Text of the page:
Gov. Chris Sununu is urging state lawmakers to rethink their opposition to using $17 million in federal funds to attract new workers by helping pay off a portion of their student loan debt.
Pitched by the Governor’s Office for Emergency Relief and Recovery, the measure is not dead, but it may be on life support.
It was tabled 10-0 on a bipartisan vote by the Legislature’s Joint Fiscal Committee on Dec. 17. It was supposed to come up again Friday, but the office has withdrawn the item while it works on the proposal.
There is no exact timeline for when the measure will be resubmitted. The money is part of the federal government’s $1.9 trillion American Rescue Plan Act that has funded dozens of programs in New Hampshire to promote public health, economic recovery and other priorities.
Committee members said it wouldn’t be fair to help some students pay off college loans when this benefit was not offered in the past and others paid off debt on their own.
Another criticism was that it should be up to business, not government, to provide employee recruitment incentives and that this would be a wasteful use of taxpayer money.
But Sununu and Taylor Caswell, executive director of the office, say this incentive could be an important tool to boost the workforce. Companies in health care and other industries throughout the state, including the Monadnock Region, say they simply can’t find enough workers.
The plan would have used federal pandemic relief funds to pay off up to $20,000 of student loan debt for more than 1,000 people who agree to take a position in New Hampshire and hold that job for four years.
Anyone with education or training debt would be eligible for the program, which would start early this year, if approved by the Joint Fiscal Committee.
“It incentivizes young people not just to get to work, but to get to work here in New Hampshire, with the idea that we can help pay down student debt,” Sununu said at a news conference Thursday in response to a question from The Sentinel.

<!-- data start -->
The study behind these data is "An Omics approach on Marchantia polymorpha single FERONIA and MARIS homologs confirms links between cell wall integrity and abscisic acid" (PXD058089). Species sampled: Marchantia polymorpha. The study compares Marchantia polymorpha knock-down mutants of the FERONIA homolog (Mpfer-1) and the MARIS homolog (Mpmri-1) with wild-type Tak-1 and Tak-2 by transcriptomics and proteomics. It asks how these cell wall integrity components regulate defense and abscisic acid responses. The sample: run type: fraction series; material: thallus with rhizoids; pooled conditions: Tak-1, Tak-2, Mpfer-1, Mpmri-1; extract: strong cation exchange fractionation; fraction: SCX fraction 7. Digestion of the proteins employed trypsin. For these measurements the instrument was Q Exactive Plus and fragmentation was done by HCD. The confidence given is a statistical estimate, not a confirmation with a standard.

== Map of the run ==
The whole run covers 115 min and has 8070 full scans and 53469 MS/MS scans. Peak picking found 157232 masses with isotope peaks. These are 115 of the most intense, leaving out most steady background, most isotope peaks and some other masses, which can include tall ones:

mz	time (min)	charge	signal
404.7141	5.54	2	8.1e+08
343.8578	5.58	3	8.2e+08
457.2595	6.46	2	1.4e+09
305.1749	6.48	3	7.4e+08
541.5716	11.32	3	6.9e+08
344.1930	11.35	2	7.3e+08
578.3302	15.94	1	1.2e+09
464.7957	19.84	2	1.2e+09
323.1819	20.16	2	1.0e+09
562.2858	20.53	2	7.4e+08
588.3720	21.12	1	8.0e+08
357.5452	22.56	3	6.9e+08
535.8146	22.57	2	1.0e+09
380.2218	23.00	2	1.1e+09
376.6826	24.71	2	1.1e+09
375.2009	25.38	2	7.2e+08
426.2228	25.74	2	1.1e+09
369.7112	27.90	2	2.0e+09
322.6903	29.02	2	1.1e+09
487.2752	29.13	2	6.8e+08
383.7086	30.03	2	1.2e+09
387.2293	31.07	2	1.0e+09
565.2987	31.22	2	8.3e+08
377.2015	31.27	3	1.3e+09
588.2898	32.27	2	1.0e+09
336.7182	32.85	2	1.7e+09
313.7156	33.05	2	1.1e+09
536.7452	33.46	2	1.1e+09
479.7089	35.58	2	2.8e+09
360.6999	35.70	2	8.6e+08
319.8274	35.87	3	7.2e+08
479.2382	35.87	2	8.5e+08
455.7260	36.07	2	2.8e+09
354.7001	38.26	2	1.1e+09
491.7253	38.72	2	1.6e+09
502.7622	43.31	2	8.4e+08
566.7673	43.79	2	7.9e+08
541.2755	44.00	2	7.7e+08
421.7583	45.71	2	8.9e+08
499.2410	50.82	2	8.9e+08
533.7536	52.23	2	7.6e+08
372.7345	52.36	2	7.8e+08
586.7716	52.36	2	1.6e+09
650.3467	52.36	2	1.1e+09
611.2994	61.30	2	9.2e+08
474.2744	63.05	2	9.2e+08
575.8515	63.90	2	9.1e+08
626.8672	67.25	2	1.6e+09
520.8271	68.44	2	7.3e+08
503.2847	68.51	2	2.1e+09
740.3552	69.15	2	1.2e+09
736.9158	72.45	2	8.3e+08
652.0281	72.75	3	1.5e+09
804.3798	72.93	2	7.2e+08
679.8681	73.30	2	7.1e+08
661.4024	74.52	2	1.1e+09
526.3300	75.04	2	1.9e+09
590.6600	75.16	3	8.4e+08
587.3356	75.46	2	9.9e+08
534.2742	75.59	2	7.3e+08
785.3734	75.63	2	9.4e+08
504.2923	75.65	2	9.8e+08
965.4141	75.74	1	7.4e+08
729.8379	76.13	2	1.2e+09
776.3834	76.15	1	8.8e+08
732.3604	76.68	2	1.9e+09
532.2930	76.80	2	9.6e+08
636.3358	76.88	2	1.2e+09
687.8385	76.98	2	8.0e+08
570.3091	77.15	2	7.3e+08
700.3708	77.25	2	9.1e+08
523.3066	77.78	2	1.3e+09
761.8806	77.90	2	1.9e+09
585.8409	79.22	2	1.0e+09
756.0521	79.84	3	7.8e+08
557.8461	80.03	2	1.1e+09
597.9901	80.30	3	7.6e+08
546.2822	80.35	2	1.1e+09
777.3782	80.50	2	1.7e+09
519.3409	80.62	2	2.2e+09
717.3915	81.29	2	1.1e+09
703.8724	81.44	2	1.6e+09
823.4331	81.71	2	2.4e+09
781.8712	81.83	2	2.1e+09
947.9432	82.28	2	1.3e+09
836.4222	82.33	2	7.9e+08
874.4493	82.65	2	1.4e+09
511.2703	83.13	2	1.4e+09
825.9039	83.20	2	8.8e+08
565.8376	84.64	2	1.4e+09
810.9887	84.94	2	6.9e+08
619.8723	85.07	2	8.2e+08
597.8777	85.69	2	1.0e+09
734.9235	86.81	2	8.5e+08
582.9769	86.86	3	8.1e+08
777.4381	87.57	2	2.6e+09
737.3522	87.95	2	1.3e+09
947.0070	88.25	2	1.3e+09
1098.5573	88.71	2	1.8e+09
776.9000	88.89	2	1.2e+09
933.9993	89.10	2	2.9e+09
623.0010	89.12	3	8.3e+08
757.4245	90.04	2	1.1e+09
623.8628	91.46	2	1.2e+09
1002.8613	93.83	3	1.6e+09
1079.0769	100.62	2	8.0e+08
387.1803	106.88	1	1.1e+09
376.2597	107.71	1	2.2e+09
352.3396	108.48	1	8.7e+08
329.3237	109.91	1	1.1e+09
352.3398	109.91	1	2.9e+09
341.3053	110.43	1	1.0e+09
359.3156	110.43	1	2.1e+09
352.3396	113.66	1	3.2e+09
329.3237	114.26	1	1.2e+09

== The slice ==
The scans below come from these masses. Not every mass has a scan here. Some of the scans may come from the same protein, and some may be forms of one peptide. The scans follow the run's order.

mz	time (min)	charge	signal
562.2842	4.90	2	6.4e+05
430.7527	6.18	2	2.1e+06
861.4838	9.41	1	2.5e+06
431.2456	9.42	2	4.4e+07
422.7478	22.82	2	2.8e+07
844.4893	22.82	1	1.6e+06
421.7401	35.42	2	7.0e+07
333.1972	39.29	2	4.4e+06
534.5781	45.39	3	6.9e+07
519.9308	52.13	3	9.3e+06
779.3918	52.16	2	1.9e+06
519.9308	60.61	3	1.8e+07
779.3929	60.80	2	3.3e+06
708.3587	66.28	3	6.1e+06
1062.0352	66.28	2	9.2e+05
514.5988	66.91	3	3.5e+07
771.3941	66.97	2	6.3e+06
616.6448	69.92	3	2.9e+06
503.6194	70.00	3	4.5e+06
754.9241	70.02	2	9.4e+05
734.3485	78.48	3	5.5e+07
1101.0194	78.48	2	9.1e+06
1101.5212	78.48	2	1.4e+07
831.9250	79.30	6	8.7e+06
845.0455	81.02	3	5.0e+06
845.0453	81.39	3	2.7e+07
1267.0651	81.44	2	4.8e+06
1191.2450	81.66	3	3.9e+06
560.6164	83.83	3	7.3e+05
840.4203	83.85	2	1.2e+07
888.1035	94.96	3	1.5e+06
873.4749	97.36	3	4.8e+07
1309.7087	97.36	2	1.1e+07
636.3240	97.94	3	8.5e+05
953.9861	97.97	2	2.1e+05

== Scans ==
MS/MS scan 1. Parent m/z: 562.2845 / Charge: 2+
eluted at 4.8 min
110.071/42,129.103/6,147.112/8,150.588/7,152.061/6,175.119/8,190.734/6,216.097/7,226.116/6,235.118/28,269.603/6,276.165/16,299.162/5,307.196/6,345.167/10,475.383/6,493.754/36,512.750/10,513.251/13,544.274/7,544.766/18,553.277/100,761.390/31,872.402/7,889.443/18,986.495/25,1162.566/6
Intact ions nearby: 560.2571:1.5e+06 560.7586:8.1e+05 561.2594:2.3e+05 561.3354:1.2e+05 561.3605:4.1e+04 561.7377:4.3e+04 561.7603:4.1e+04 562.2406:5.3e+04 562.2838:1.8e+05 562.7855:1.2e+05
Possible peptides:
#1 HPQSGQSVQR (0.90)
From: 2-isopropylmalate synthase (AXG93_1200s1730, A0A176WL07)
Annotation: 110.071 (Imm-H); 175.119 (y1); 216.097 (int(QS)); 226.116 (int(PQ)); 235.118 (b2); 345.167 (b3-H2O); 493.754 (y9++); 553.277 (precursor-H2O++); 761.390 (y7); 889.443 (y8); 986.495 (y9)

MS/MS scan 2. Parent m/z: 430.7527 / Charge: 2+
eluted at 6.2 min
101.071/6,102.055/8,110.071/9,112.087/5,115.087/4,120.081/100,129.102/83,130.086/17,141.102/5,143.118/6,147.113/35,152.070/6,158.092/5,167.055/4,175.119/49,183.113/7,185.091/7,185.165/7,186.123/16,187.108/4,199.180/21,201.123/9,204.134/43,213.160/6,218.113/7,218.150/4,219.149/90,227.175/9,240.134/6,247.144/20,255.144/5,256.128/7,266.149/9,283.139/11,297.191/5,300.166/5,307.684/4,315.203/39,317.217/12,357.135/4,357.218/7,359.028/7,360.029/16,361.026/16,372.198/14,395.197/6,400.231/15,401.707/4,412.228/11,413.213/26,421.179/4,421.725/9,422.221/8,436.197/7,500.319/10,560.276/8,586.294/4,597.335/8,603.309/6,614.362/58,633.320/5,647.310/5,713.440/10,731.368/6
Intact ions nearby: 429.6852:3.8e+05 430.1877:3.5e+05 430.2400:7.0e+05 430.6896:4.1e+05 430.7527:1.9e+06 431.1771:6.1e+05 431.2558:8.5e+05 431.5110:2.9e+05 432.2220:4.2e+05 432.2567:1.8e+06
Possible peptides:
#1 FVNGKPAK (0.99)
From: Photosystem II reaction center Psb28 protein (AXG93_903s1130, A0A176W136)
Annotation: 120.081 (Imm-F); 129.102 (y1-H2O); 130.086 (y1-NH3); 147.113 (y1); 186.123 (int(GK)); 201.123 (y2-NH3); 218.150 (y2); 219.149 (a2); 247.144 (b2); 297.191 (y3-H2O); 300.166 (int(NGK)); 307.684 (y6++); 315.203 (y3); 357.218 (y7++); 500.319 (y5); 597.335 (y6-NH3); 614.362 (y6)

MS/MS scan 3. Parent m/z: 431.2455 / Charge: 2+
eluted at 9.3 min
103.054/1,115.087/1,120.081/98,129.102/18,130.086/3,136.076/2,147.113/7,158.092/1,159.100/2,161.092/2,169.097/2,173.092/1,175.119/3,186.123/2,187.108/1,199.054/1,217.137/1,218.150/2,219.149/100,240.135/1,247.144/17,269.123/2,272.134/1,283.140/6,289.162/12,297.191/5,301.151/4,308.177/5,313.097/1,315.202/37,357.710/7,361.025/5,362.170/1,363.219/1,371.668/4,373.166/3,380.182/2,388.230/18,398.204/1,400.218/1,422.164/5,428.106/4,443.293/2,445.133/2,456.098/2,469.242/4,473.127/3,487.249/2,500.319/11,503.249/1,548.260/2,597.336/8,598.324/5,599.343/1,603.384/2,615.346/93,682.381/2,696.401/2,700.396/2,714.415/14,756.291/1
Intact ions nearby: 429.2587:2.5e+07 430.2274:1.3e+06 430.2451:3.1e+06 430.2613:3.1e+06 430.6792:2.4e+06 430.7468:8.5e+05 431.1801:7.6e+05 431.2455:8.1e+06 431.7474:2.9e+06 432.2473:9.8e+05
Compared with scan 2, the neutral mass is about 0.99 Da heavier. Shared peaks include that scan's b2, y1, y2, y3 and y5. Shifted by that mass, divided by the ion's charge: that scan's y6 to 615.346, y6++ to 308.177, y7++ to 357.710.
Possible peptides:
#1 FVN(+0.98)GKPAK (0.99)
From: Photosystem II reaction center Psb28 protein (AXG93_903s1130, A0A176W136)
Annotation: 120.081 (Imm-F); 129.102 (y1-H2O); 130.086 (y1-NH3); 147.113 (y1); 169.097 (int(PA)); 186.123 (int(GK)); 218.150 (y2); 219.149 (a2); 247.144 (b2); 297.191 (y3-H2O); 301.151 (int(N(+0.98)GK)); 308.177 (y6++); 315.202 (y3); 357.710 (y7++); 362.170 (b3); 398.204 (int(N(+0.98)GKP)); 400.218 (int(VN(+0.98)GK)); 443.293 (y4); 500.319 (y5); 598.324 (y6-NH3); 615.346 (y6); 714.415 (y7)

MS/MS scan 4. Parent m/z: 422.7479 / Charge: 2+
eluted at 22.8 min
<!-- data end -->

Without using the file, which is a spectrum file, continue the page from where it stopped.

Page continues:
“It’s a one-plus-one-equals-three win on that issue because you want students to have some financial flexibility, but most of all you want them here in New Hampshire.
“So we have federal money to implement programs like that. I just hope [the legislators] reconsider. It’s just saying, ‘As you stay and work here in New Hampshire, in most industries, we can pay down your student debt.’ That’s a win for everybody.”
Before they can go into effect, such proposals have to clear both the fiscal committee and the Executive Council. The council has already approved it.
Councilor Cindi Warmington, whose district covers Keene and many surrounding communities, supports it.
Such programs are not new, she said. The state already uses student loan relief as an incentive to recruit doctors to underserved areas of the state.
“We are in the midst of a global pandemic,” Warmington said. “This is money that isn’t typically available to us but it is now because we are facing extraordinary circumstances. I would support using it to bring employees to the state to address a severe, severe workforce shortage the likes of which we haven’t seen before.”
Caswell said such programs are proven to be useful in recruiting workers.
“We didn’t feel it was a very controversial or untested approach,” he said.
“We have employers in the state that are screaming for more people to meet the demands of their businesses.
“If they choose to not go this direction we’re going to continue to try to find solutions to for the workforce issue.”
In terms of fairness for students past or present who might not have access to this program, Caswell said there are limits to what the government can do.
“This is a program like any other program,” Caswell said. “It starts at a certain date and has certain goals. Unfortunately I can’t necessarily claim that it is a 100 percent fair program, but what is a fair program?”
“If [the legislators] choose to not go this direction, we’re going to continue to try to find solutions for the workforce issue.”